At this price point, both electronic and mechanical shifting group sets are available. SRAM Force and Red, Shimano Ultegra and Dura-Ace, and Campagnolo Potenza and Chorus will all be available on bikes in this range.

The most important decision to make in this price range is which sort of bike to buy, as bikes are divided into three categories: aerodynamic, lightweight, and endurance.

Price range over $6,000

In this price range all the choice options are open, preferred for the frames made of carbon Fibre as they are sturdy, stiff, and light. Majority of the people spent greater than $10,000 have preference to obtain either a custom mad bike or a replica of famous professional bike.

At this price, you can expect a high-grade bicycle which is made from a light, strong, and compliant high-grade carbon Fibre frame, and fork. Plus, the Canyon carbon wheelset, this bike will be stiffest and fastest because of aerodynamics.

Bicycle Accessories and estimated budget for it

After you buy a bike, you’re not done spending money on it.

Pedals aren’t included with almost all new bikes, and you will also almost certainly need some shoes to go with them.

Many shops are willing to negotiate the prices of items bought with a bike. You will still need to buy accessories such as pedals, shoes, cycling shorts, toolkit, pump, water bottle and cage, and spare parts etc. Make sure you include these items in your budget.

Our blog post on buying guide to the road cycling accessories you’ll need is must-read.

Do Some Research

Going extra mile is always helpful in achieving one’s goals. In case of assisting, you in making an informed decision about your road bike purchase within your desired budged and without compromising on your riding goals we suggest the following quick research:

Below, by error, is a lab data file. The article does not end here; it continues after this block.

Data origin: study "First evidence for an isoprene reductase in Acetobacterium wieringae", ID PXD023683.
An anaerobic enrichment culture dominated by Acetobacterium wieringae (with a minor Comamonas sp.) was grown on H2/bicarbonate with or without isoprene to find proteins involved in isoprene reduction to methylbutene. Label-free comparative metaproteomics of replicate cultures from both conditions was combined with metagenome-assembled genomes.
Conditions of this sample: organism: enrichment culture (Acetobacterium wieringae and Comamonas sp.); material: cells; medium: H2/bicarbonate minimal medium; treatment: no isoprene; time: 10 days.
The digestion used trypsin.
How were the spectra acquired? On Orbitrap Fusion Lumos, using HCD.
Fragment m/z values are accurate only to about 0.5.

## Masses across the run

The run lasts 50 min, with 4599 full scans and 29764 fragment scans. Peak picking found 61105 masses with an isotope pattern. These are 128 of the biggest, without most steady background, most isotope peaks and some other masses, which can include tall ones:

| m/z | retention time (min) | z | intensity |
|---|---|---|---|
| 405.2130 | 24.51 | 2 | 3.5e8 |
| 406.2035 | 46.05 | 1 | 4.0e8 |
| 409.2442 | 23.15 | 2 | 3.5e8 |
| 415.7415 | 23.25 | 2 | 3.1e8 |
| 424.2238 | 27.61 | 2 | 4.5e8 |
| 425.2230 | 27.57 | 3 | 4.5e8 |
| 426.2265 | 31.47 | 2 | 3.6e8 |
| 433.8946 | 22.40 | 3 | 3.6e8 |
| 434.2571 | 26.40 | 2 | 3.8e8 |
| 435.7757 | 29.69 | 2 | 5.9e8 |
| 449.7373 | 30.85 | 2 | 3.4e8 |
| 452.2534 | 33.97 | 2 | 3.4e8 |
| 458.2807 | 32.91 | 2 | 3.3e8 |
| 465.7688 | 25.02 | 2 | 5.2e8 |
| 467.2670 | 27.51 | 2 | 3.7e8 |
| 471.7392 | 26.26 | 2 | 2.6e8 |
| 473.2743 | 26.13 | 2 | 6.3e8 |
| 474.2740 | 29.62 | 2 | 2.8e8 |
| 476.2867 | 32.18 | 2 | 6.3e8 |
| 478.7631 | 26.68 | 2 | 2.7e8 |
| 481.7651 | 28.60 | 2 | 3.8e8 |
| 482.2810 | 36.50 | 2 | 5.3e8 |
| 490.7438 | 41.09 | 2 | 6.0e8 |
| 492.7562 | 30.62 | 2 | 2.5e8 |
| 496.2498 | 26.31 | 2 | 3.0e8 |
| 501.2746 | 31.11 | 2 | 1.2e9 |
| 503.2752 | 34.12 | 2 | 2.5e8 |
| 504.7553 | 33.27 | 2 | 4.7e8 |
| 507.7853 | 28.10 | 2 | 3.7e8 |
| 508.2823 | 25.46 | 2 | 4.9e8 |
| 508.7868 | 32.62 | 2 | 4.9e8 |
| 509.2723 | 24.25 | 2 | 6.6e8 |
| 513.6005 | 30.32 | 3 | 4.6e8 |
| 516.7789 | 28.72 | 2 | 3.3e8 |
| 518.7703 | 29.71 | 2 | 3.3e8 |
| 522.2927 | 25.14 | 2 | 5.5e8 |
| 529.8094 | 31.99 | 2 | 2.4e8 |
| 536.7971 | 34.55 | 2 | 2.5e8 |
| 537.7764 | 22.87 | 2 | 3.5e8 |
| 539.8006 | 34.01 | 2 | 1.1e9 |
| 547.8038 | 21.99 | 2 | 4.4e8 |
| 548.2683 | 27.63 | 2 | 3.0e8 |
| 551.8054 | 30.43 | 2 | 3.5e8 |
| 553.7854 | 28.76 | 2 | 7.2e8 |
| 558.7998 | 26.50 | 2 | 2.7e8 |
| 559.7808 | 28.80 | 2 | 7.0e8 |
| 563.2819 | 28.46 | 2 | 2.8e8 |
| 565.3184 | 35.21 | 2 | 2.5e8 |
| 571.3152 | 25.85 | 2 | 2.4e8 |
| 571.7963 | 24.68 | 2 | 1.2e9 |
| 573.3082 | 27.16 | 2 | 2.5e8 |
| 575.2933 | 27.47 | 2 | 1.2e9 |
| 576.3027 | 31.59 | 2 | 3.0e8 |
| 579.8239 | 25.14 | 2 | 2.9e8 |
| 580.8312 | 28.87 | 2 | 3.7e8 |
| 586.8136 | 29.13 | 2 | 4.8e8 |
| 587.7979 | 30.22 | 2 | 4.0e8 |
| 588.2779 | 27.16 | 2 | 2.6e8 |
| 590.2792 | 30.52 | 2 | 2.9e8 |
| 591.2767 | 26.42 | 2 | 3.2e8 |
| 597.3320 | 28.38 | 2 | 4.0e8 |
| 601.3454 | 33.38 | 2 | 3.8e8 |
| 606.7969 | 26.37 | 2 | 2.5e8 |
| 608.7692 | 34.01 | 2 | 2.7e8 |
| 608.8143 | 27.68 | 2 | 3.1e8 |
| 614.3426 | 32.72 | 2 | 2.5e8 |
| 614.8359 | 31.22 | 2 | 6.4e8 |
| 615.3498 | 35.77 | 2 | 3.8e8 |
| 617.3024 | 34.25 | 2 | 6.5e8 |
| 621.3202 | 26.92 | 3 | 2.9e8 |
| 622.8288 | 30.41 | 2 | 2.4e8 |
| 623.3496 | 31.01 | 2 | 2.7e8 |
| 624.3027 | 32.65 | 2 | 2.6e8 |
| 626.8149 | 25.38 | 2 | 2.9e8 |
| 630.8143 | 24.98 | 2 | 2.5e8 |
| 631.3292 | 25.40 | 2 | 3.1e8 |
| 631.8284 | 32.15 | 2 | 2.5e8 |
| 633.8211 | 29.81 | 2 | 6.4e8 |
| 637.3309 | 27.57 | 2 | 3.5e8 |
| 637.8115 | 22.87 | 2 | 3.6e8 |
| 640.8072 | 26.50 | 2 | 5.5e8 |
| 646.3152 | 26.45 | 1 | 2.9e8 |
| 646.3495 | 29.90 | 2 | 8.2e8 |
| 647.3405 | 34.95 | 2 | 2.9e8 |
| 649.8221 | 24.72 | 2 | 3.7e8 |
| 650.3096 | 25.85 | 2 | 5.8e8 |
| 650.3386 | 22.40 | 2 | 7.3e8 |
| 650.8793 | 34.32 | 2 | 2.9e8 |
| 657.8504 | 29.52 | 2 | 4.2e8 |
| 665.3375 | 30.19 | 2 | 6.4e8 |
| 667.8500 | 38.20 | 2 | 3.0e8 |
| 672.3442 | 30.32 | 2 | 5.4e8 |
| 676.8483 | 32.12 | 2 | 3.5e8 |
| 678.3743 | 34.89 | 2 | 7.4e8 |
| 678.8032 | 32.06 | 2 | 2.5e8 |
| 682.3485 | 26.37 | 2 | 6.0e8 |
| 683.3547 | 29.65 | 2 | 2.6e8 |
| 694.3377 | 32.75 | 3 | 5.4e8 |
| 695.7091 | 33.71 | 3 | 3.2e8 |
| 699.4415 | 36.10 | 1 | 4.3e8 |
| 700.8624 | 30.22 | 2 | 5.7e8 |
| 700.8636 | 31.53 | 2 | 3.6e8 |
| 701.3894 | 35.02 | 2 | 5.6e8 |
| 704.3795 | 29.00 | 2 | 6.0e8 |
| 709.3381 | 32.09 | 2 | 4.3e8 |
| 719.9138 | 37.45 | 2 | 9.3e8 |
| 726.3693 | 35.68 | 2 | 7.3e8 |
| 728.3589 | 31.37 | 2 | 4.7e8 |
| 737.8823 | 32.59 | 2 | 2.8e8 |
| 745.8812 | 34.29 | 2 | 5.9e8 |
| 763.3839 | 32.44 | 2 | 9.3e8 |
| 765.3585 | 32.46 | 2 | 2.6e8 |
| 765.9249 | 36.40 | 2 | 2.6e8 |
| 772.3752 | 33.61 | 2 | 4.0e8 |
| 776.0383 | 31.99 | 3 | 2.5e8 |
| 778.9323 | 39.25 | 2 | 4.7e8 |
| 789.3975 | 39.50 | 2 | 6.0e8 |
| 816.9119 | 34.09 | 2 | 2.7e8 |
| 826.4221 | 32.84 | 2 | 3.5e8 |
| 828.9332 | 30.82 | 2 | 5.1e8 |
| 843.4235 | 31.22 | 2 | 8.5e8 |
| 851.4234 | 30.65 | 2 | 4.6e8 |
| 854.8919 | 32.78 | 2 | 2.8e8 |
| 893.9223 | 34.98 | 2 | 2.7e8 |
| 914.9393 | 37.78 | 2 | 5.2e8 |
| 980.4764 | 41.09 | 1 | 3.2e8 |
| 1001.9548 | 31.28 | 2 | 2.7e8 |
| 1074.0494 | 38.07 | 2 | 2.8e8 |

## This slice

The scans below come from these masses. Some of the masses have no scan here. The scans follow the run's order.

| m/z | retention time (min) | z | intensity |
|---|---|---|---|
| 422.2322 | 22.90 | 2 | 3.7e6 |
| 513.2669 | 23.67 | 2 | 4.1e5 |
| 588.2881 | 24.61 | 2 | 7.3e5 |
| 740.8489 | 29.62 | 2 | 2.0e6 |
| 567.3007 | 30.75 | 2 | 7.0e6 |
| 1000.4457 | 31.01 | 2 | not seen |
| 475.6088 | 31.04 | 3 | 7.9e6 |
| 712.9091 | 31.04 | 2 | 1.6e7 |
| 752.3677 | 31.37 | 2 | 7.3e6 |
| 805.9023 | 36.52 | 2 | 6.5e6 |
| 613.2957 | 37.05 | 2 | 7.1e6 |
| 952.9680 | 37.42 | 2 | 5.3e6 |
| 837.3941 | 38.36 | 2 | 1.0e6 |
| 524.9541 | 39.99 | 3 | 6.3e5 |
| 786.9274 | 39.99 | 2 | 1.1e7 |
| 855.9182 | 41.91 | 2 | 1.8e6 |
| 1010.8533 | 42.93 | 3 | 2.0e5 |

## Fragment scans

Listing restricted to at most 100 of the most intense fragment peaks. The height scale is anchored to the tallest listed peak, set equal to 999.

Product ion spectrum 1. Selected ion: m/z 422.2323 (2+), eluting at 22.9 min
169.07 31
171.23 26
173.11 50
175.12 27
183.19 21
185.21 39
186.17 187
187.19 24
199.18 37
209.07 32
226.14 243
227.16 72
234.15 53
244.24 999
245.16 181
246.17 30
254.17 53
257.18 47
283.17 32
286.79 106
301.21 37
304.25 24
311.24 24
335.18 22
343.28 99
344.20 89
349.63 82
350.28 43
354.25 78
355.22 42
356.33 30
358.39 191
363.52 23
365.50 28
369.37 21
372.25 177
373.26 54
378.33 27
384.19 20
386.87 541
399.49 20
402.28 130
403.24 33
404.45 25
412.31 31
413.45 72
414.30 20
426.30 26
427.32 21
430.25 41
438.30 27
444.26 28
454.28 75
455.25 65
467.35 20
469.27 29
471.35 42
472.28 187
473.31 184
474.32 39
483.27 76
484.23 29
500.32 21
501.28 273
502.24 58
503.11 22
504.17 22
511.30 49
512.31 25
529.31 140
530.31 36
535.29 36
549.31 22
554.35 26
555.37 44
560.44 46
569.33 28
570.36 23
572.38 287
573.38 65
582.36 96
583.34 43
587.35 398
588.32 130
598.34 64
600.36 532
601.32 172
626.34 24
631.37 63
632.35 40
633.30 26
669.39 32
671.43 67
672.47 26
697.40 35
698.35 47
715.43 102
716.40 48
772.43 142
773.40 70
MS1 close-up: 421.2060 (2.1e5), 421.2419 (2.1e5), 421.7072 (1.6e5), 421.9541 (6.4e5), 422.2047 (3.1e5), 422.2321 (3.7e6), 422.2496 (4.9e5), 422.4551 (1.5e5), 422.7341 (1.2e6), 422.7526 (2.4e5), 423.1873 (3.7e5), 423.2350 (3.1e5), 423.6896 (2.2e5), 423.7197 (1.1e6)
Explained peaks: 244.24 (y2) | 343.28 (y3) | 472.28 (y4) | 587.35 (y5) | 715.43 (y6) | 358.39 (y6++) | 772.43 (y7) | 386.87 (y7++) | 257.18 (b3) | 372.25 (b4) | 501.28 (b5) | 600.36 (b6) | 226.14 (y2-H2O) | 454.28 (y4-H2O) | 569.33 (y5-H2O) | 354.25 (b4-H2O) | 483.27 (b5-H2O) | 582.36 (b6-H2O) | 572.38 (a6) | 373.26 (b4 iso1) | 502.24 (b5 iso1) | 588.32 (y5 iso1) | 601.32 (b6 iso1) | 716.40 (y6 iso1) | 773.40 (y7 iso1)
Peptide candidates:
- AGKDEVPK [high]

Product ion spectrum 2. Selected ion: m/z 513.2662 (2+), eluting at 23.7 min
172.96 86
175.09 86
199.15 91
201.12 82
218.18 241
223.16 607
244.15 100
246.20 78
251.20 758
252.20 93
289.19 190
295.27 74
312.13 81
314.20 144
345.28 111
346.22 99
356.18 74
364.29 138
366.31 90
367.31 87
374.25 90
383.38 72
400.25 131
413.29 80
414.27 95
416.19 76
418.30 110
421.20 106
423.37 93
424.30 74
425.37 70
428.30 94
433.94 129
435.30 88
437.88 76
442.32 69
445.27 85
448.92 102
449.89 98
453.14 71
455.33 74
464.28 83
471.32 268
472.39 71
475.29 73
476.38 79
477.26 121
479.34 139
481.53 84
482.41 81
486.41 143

Create a list of top 5 bikes and start some research. Start with just developing a comparison page.

Use online channels such as and to search for related videos from the manufacturers of these bikes.

This information will be quick and easy to compile.

Concentrate on the areas such as safety ratings, quality material, weight, durability as these is very crucial because you are not buying a bike for current year only. Ignore the trendy colors or new posters.

Ensure to note what kind of rider is it more suitable for? Try to map your riding preferences. It will be easy for you to differentiate on the comparison data. For ex: If you a just aiming for a suburban ride then you don’t need a professional racer, flat tyre mountain bike or climber, your needs can be meet with endurance road bikes.

Place to buy from

If you are purchasing a bicycle for the first time then, it is highly recommended to avoid purchasing online. There are heaps of factors involved in purchasing a bicycle online which we are discussed in our separate blog post titled Where can you get a bicycle? Consumer Direct Or Local Bike Store

If you are spending time in physical stores and asking them questions, getting clarifications with their responses. It is highly recommended to purchase your bicycles from the store where you get more satisfaction from, because this is not just a one-way business you will be visiting them again for accessories or service advice.

Buying online can only provide you a good price, may be a difference of 3% whereas you can easily negotiate a good discount percent yourself by comparing few shop prices within your locality.